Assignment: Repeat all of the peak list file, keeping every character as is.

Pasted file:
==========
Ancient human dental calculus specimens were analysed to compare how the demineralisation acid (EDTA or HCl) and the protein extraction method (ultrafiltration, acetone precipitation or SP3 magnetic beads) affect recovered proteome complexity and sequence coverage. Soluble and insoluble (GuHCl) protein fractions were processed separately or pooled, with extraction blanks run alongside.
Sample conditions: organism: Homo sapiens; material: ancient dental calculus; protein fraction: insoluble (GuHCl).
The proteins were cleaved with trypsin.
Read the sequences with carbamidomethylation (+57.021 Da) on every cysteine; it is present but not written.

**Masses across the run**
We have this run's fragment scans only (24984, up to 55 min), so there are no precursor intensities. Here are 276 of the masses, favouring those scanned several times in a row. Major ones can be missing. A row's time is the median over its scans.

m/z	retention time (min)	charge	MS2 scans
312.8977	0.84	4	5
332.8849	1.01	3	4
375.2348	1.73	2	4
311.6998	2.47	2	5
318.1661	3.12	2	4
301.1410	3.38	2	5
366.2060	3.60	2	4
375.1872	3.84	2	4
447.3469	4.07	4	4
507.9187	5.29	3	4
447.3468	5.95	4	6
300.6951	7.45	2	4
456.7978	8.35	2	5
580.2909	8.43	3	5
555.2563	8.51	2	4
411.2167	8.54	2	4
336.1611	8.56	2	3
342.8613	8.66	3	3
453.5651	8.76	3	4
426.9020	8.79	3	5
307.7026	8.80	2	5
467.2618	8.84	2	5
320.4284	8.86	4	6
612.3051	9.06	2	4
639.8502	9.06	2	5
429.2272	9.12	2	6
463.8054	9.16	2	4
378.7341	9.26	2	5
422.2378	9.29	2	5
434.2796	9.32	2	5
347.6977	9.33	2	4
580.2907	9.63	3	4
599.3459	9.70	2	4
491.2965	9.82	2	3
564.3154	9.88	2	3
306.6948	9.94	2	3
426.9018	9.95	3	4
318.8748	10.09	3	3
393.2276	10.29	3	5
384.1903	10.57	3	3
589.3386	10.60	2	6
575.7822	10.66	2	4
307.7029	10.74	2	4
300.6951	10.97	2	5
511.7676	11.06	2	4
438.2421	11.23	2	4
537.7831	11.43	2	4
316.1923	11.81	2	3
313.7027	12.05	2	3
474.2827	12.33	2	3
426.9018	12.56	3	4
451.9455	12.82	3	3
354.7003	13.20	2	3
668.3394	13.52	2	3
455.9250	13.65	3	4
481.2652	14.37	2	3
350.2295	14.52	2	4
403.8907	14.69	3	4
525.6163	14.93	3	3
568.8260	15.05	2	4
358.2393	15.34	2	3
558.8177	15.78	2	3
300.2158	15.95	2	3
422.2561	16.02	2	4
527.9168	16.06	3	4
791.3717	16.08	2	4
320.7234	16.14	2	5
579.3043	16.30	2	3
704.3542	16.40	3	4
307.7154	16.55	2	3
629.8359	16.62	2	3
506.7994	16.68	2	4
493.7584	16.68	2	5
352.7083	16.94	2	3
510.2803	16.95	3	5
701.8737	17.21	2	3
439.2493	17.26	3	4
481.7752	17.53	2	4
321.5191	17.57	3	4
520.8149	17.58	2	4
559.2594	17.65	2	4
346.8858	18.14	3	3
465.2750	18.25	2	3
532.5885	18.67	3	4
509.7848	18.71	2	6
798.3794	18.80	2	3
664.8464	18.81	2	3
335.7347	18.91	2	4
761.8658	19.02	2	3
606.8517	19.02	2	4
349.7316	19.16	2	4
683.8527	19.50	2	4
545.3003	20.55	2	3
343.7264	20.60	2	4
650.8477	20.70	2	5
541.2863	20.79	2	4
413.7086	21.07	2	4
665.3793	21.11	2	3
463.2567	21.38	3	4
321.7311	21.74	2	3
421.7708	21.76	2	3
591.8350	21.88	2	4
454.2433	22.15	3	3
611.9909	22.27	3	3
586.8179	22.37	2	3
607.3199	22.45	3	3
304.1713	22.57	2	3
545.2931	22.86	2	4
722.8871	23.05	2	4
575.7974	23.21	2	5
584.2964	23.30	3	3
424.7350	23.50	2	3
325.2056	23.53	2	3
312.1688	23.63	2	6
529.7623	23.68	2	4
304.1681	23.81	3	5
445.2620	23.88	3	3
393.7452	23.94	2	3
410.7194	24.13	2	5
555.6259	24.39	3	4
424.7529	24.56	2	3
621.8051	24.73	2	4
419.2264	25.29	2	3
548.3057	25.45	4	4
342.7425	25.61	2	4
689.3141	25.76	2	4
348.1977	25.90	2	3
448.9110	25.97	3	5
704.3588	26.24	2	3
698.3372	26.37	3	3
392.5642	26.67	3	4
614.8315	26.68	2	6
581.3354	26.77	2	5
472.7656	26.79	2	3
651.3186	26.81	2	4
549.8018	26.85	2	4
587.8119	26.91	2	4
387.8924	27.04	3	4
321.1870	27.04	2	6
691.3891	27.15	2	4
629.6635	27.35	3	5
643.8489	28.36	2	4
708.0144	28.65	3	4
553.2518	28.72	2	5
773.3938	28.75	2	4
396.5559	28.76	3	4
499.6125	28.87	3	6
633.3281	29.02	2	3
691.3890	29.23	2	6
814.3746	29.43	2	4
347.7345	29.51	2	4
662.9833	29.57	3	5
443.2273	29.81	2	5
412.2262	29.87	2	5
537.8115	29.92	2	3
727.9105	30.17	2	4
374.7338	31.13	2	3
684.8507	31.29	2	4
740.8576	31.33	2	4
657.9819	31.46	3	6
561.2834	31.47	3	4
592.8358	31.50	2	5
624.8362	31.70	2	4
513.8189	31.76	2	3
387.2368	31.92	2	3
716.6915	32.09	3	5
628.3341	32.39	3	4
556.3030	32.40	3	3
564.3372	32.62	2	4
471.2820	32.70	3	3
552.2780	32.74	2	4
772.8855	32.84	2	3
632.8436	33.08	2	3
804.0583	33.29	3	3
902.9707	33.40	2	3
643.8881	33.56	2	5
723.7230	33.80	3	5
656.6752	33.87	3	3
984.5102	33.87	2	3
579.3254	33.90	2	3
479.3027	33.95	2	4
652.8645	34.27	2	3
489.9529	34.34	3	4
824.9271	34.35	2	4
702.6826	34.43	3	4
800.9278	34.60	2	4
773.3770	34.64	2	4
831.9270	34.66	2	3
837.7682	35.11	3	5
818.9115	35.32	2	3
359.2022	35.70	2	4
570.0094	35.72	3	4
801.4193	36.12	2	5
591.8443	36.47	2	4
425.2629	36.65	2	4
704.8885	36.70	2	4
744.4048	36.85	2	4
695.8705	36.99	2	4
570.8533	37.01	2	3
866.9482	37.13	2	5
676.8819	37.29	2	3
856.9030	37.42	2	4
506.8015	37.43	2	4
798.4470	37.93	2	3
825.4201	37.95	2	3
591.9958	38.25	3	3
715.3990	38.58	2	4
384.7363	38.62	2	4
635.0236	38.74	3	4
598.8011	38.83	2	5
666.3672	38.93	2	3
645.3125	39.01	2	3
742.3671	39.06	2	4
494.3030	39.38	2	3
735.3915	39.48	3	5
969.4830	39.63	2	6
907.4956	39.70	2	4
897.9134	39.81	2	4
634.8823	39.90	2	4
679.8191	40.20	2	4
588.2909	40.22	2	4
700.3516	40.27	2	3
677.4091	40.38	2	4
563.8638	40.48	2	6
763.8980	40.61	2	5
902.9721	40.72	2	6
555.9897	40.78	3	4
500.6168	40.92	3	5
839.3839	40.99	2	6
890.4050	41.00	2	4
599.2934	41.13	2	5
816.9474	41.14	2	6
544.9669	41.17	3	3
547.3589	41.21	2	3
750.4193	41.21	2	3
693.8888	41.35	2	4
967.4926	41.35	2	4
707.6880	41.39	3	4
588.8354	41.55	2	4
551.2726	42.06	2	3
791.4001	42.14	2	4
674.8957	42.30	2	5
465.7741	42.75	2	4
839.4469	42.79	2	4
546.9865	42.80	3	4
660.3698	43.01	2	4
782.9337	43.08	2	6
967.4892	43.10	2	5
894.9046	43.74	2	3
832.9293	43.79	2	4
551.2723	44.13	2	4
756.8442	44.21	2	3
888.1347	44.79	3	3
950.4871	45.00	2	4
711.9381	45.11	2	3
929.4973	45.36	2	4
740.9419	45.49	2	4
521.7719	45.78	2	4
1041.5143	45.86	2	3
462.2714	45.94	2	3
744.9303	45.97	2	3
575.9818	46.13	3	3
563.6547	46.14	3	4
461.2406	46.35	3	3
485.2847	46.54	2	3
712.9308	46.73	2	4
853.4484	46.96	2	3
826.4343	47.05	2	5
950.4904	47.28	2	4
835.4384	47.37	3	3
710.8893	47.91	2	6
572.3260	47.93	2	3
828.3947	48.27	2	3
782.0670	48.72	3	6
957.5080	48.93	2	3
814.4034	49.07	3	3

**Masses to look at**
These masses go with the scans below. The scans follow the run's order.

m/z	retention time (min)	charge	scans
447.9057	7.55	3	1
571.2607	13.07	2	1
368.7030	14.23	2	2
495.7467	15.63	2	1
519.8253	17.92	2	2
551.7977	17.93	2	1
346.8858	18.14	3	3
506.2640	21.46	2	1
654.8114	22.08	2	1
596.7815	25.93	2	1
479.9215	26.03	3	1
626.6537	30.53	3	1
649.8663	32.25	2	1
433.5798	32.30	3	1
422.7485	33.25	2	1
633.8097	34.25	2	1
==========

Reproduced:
Ancient human dental calculus specimens were analysed to compare how the demineralisation acid (EDTA or HCl) and the protein extraction method (ultrafiltration, acetone precipitation or SP3 magnetic beads) affect recovered proteome complexity and sequence coverage. Soluble and insoluble (GuHCl) protein fractions were processed separately or pooled, with extraction blanks run alongside.
Sample conditions: organism: Homo sapiens; material: ancient dental calculus; protein fraction: insoluble (GuHCl).
The proteins were cleaved with trypsin.
Read the sequences with carbamidomethylation (+57.021 Da) on every cysteine; it is present but not written.

**Masses across the run**
We have this run's fragment scans only (24984, up to 55 min), so there are no precursor intensities. Here are 276 of the masses, favouring those scanned several times in a row. Major ones can be missing. A row's time is the median over its scans.

m/z	retention time (min)	charge	MS2 scans
312.8977	0.84	4	5
332.8849	1.01	3	4
375.2348	1.73	2	4
311.6998	2.47	2	5
318.1661	3.12	2	4
301.1410	3.38	2	5
366.2060	3.60	2	4
375.1872	3.84	2	4
447.3469	4.07	4	4
507.9187	5.29	3	4
447.3468	5.95	4	6
300.6951	7.45	2	4
456.7978	8.35	2	5
580.2909	8.43	3	5
555.2563	8.51	2	4
411.2167	8.54	2	4
336.1611	8.56	2	3
342.8613	8.66	3	3
453.5651	8.76	3	4
426.9020	8.79	3	5
307.7026	8.80	2	5
467.2618	8.84	2	5
320.4284	8.86	4	6
612.3051	9.06	2	4
639.8502	9.06	2	5
429.2272	9.12	2	6
463.8054	9.16	2	4
378.7341	9.26	2	5
422.2378	9.29	2	5
434.2796	9.32	2	5
347.6977	9.33	2	4
580.2907	9.63	3	4
599.3459	9.70	2	4
491.2965	9.82	2	3
564.3154	9.88	2	3
306.6948	9.94	2	3
426.9018	9.95	3	4
318.8748	10.09	3	3
393.2276	10.29	3	5
384.1903	10.57	3	3
589.3386	10.60	2	6
575.7822	10.66	2	4
307.7029	10.74	2	4
300.6951	10.97	2	5
511.7676	11.06	2	4
438.2421	11.23	2	4
537.7831	11.43	2	4
316.1923	11.81	2	3
313.7027	12.05	2	3
474.2827	12.33	2	3
426.9018	12.56	3	4
451.9455	12.82	3	3
354.7003	13.20	2	3
668.3394	13.52	2	3
455.9250	13.65	3	4
481.2652	14.37	2	3
350.2295	14.52	2	4
403.8907	14.69	3	4
525.6163	14.93	3	3
568.8260	15.05	2	4
358.2393	15.34	2	3
558.8177	15.78	2	3
300.2158	15.95	2	3
422.2561	16.02	2	4
527.9168	16.06	3	4
791.3717	16.08	2	4
320.7234	16.14	2	5
579.3043	16.30	2	3
704.3542	16.40	3	4
307.7154	16.55	2	3
629.8359	16.62	2	3
506.7994	16.68	2	4
493.7584	16.68	2	5
352.7083	16.94	2	3
510.2803	16.95	3	5
701.8737	17.21	2	3
439.2493	17.26	3	4
481.7752	17.53	2	4
321.5191	17.57	3	4
520.8149	17.58	2	4
559.2594	17.65	2	4
346.8858	18.14	3	3
465.2750	18.25	2	3
532.5885	18.67	3	4
509.7848	18.71	2	6
798.3794	18.80	2	3
664.8464	18.81	2	3
335.7347	18.91	2	4
761.8658	19.02	2	3
606.8517	19.02	2	4
349.7316	19.16	2	4
683.8527	19.50	2	4
545.3003	20.55	2	3
343.7264	20.60	2	4
650.8477	20.70	2	5
541.2863	20.79	2	4
413.7086	21.07	2	4
665.3793	21.11	2	3
463.2567	21.38	3	4
321.7311	21.74	2	3
421.7708	21.76	2	3
591.8350	21.88	2	4
454.2433	22.15	3	3
611.9909	22.27	3	3
586.8179	22.37	2	3
607.3199	22.45	3	3
304.1713	22.57	2	3
545.2931	22.86	2	4
722.8871	23.05	2	4
575.7974	23.21	2	5
584.2964	23.30	3	3
424.7350	23.50	2	3
325.2056	23.53	2	3
312.1688	23.63	2	6
529.7623	23.68	2	4
304.1681	23.81	3	5
445.2620	23.88	3	3
393.7452	23.94	2	3
410.7194	24.13	2	5
555.6259	24.39	3	4
424.7529	24.56	2	3
621.8051	24.73	2	4
419.2264	25.29	2	3
548.3057	25.45	4	4
342.7425	25.61	2	4
689.3141	25.76	2	4
348.1977	25.90	2	3
448.9110	25.97	3	5
704.3588	26.24	2	3
698.3372	26.37	3	3
392.5642	26.67	3	4
614.8315	26.68	2	6
581.3354	26.77	2	5
472.7656	26.79	2	3
651.3186	26.81	2	4
549.8018	26.85	2	4
587.8119	26.91	2	4
387.8924	27.04	3	4
321.1870	27.04	2	6
691.3891	27.15	2	4
629.6635	27.35	3	5
643.8489	28.36	2	4
708.0144	28.65	3	4
553.2518	28.72	2	5
773.3938	28.75	2	4
396.5559	28.76	3	4
499.6125	28.87	3	6
633.3281	29.02	2	3
691.3890	29.23	2	6
814.3746	29.43	2	4
347.7345	29.51	2	4
662.9833	29.57	3	5
443.2273	29.81	2	5
412.2262	29.87	2	5
537.8115	29.92	2	3
727.9105	30.17	2	4
374.7338	31.13	2	3
684.8507	31.29	2	4
740.8576	31.33	2	4
657.9819	31.46	3	6
561.2834	31.47	3	4
592.8358	31.50	2	5
624.8362	31.70	2	4
513.8189	31.76	2	3
387.2368	31.92	2	3
716.6915	32.09	3	5
628.3341	32.39	3	4
556.3030	32.40	3	3
564.3372	32.62	2	4
471.2820	32.70	3	3
552.2780	32.74	2	4
772.8855	32.84	2	3
632.8436	33.08	2	3
804.0583	33.29	3	3
902.9707	33.40	2	3
643.8881	33.56	2	5
723.7230	33.80	3	5
656.6752	33.87	3	3
984.5102	33.87	2	3
579.3254	33.90	2	3
479.3027	33.95	2	4
652.8645	34.27	2	3
489.9529	34.34	3	4
824.9271	34.35	2	4
702.6826	34.43	3	4
800.9278	34.60	2	4
773.3770	34.64	2	4
831.9270	34.66	2	3
837.7682	35.11	3	5
818.9115	35.32	2	3
359.2022	35.70	2	4
570.0094	35.72	3	4
801.4193	36.12	2	5
591.8443	36.47	2	4
425.2629	36.65	2	4
704.8885	36.70	2	4
744.4048	36.85	2	4
695.8705	36.99	2	4
570.8533	37.01	2	3
866.9482	37.13	2	5
676.8819	37.29	2	3
856.9030	37.42	2	4
506.8015	37.43	2	4
798.4470	37.93	2	3
825.4201	37.95	2	3
591.9958	38.25	3	3
715.3990	38.58	2	4
384.7363	38.62	2	4
635.0236	38.74	3	4
598.8011	38.83	2	5
666.3672	38.93	2	3
645.3125	39.01	2	3
742.3671	39.06	2	4
494.3030	39.38	2	3
735.3915	39.48	3	5
969.4830	39.63	2	6
907.4956	39.70	2	4
897.9134	39.81	2	4
634.8823	39.90	2	4
679.8191	40.20	2	4
588.2909	40.22	2	4
700.3516	40.27	2	3
677.4091	40.38	2	4
563.8638	40.48	2	6
763.8980	40.61	2	5
902.9721	40.72	2	6
555.9897	40.78	3	4
500.6168	40.92	3	5
839.3839	40.99	2	6
890.4050	41.00	2	4
599.2934	41.13	2	5
816.9474	41.14	2	6
544.9669	41.17	3	3
547.3589	41.21	2	3
750.4193	41.21	2	3
693.8888	41.35	2	4
967.4926	41.35	2	4
707.6880	41.39	3	4
588.8354	41.55	2	4
551.2726	42.06	2	3
791.4001	42.14	2	4
674.8957	42.30	2	5
465.7741	42.75	2	4
839.4469	42.79	2	4
546.9865	42.80	3	4
660.3698	43.01	2	4
782.9337	43.08	2	6
967.4892	43.10	2	5
894.9046	43.74	2	3
832.9293	43.79	2	4
551.2723	44.13	2	4
756.8442	44.21	2	3
888.1347	44.79	3	3
950.4871	45.00	2	4
711.9381	45.11	2	3
929.4973	45.36	2	4
740.9419	45.49	2	4
521.7719	45.78	2	4
1041.5143	45.86	2	3
462.2714	45.94	2	3
744.9303	45.97	2	3
575.9818	46.13	3	3
563.6547	46.14	3	4
461.2406	46.35	3	3
485.2847	46.54	2	3
712.9308	46.73	2	4
853.4484	46.96	2	3
826.4343	47.05	2	5
950.4904	47.28	2	4
835.4384	47.37	3	3
710.8893	47.91	2	6
572.3260	47.93	2	3
828.3947	48.27	2	3
782.0670	48.72	3	6
957.5080	48.93	2	3
814.4034	49.07	3	3

**Masses to look at**
These masses go with the scans below. The scans follow the run's order.

m/z	retention time (min)	charge	scans
447.9057	7.55	3	1
571.2607	13.07	2	1
368.7030	14.23	2	2
495.7467	15.63	2	1
519.8253	17.92	2	2
551.7977	17.93	2	1
346.8858	18.14	3	3
506.2640	21.46	2	1
654.8114	22.08	2	1
596.7815	25.93	2	1
479.9215	26.03	3	1
626.6537	30.53	3	1
649.8663	32.25	2	1
433.5798	32.30	3	1
422.7485	33.25	2	1
633.8097	34.25	2	1